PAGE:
What is a contract?
Normally, a contract consists of voluntary promises between competent parties to do, or not to do, something, which the law will enforce. The details of the contract (who, how, what, how much, how many, when, and so on) are called its provisions or terms.
In other to create a contract, the parties must have
(a) “a meeting of the minds on a specific subject,” that is, they know and agree what specific assets and rights are being exchanged;
(b) the parties must have legal capacity to enter into an agreement; and
(c) the agreement must be supported by something of value bargained for between the participants or parties. The promise to deliver a 300 word article in exchange for a promise to pay $50 constitutes consideration for an agreement.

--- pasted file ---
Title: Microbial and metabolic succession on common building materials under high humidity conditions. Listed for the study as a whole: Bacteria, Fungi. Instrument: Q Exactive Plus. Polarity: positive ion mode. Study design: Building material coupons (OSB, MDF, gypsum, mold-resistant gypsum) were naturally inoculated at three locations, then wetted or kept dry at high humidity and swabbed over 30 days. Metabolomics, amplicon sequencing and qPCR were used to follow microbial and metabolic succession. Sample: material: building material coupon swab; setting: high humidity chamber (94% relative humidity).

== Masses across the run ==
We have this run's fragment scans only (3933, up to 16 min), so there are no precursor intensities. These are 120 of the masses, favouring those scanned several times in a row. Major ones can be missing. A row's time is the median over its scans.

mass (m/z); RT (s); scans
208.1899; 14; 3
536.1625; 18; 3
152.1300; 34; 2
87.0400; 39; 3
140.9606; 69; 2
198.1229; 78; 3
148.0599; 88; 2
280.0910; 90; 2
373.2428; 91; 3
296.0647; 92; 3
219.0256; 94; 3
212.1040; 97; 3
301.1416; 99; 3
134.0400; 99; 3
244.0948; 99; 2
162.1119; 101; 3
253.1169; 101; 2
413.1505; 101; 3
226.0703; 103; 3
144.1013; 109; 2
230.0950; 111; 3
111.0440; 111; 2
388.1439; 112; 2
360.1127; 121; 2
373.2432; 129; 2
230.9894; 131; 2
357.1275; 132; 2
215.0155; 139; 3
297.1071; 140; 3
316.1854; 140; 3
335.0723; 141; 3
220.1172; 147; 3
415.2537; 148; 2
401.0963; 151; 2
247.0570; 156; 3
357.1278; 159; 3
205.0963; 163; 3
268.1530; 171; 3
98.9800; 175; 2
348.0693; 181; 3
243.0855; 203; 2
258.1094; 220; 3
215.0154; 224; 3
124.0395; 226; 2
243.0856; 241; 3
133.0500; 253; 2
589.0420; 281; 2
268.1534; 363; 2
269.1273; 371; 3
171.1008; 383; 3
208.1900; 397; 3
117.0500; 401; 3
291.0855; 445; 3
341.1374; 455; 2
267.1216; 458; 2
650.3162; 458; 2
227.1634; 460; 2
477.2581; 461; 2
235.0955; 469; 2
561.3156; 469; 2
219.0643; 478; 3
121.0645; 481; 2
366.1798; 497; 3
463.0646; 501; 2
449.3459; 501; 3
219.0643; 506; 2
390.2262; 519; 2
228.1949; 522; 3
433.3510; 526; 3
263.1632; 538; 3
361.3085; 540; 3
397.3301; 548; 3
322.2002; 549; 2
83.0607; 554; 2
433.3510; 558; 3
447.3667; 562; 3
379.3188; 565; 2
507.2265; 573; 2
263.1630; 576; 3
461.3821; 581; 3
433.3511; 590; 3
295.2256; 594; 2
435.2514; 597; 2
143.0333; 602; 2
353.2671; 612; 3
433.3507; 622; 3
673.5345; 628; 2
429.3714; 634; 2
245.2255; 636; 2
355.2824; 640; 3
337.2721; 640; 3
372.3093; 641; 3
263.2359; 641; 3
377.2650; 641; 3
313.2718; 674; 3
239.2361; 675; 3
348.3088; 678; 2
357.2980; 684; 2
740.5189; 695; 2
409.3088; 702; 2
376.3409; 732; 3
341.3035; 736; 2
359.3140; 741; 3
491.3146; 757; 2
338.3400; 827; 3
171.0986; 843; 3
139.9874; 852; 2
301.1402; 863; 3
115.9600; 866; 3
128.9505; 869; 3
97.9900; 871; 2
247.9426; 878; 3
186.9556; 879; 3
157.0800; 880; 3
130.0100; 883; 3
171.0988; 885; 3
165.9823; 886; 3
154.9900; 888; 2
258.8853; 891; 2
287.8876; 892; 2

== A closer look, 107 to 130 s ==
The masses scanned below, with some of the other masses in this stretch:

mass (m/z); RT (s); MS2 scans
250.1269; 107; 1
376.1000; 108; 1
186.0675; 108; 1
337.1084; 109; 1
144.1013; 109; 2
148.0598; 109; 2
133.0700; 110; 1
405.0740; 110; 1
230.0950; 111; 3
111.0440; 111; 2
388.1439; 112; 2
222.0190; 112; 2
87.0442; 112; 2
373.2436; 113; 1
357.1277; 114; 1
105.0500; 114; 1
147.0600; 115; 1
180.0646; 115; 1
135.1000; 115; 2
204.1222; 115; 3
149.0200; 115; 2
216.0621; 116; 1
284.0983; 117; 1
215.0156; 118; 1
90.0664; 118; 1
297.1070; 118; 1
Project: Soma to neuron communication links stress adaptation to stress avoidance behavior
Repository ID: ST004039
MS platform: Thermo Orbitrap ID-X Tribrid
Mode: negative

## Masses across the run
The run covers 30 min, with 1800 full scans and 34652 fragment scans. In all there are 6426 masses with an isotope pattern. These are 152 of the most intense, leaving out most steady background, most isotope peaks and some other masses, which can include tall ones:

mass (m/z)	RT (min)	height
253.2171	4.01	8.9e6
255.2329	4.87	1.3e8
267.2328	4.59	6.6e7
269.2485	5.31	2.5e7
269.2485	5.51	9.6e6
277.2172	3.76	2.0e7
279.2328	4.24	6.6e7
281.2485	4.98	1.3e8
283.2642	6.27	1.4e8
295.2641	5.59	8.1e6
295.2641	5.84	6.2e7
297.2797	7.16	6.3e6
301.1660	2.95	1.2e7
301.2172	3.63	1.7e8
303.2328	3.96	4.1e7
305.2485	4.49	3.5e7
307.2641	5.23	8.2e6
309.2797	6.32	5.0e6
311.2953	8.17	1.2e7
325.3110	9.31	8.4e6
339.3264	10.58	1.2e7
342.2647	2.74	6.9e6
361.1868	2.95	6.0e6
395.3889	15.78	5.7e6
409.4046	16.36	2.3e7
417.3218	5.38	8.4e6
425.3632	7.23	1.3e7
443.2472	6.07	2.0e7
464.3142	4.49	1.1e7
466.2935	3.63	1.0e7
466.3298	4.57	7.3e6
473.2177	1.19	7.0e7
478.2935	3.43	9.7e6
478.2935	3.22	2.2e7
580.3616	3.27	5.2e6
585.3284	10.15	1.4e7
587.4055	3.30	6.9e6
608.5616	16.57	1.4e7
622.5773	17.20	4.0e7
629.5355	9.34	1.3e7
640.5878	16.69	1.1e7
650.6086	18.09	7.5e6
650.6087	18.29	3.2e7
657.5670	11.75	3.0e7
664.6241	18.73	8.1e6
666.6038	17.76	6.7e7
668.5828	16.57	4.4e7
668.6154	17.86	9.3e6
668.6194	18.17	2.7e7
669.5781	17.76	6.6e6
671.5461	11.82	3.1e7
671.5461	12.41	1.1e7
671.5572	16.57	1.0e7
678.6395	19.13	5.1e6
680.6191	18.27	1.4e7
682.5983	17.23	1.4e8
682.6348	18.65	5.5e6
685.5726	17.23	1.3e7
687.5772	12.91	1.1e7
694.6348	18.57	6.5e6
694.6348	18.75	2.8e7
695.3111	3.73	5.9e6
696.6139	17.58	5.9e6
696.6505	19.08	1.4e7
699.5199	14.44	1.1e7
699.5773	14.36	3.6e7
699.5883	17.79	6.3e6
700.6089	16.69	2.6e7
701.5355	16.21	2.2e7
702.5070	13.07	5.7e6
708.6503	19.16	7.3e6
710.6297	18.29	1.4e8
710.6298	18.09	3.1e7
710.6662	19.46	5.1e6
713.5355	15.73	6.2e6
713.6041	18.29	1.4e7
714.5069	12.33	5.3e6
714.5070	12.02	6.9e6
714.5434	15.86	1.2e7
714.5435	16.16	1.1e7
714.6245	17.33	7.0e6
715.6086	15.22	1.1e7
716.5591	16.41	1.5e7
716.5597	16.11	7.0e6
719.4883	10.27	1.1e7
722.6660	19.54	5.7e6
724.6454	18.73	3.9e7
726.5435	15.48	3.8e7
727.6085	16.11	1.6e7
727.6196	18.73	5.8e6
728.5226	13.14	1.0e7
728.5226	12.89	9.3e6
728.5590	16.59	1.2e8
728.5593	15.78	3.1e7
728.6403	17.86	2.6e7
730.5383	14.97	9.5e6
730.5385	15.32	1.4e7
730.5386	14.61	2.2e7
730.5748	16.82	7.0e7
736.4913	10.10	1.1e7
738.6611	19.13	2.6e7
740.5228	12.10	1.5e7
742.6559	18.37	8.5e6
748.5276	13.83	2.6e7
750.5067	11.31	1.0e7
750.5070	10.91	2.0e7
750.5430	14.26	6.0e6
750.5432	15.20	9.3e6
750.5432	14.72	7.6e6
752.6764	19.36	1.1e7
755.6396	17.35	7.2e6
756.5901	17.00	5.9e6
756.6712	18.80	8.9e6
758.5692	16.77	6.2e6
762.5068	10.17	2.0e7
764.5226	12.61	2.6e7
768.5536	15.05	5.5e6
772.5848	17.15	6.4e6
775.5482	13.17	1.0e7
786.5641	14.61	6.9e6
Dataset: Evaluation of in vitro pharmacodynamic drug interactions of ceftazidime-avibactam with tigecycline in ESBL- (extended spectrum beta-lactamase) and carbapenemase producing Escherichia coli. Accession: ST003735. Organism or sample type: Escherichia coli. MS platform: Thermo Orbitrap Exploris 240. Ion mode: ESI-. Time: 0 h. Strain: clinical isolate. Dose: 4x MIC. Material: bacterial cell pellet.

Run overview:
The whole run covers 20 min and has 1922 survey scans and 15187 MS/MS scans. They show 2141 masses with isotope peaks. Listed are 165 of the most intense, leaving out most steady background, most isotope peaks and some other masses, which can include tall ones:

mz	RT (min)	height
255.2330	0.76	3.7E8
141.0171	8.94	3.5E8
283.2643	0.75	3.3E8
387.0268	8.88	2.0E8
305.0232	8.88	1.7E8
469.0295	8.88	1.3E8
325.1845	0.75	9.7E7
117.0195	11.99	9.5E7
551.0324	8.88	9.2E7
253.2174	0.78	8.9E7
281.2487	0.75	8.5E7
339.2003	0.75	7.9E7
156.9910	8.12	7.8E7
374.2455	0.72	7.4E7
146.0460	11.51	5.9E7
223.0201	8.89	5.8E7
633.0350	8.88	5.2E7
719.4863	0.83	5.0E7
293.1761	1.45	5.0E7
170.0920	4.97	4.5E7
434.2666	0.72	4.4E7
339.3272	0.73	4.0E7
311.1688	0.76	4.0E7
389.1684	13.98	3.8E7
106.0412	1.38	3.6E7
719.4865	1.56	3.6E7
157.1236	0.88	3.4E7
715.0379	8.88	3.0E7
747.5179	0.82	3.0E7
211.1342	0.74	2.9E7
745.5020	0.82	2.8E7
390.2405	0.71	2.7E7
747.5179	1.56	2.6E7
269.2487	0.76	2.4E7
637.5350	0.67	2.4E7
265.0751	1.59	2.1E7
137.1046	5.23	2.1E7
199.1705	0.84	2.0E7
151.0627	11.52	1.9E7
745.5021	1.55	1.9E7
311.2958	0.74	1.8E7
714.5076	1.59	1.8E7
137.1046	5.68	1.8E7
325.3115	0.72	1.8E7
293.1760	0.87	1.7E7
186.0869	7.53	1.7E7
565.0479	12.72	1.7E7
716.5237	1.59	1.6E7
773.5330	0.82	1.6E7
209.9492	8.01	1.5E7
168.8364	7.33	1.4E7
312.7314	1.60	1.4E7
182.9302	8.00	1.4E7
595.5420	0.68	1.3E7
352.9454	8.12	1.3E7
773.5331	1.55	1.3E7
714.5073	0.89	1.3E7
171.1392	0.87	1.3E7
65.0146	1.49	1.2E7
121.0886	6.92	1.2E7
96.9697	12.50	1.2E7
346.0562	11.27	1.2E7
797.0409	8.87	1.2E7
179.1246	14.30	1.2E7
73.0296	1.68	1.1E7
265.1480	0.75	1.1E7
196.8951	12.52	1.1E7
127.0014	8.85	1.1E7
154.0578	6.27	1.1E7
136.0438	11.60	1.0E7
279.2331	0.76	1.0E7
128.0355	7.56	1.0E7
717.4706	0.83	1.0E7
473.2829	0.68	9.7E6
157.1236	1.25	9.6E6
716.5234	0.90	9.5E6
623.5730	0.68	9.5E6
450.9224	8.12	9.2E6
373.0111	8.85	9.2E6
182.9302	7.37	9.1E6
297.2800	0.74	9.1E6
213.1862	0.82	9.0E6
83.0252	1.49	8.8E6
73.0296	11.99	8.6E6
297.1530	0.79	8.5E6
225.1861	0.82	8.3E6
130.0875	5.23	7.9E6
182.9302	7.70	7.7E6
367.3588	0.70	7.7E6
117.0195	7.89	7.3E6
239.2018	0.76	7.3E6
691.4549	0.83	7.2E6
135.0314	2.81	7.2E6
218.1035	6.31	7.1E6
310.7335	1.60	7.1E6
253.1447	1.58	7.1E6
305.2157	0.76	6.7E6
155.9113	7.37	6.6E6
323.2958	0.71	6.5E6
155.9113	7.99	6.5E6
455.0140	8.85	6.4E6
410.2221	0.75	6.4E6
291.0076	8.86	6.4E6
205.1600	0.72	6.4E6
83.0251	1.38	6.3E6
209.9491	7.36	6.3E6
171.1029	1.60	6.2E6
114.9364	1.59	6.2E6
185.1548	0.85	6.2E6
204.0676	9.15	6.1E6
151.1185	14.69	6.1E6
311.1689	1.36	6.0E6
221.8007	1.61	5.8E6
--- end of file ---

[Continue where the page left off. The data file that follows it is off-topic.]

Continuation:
To be enforceable, some agreements must be in writing. Under copyright law, the complete transfer of copyright ownership, or granting an exclusive license, must be in writing. Your written agreement becomes your proof of what was agreed upon, and prevents someone from forgetting or changing the story later.
What if a party does not fulfill a promise made under the agreement? A party’s failure to fulfill an end of the bargain under a contract is known as “breaching” the contract. When a breach of contract happens (or at least when a breach is alleged) one or both of the parties may wish to have the contract “enforced” on its terms, or may try to recover for any financial harm caused by the alleged breach.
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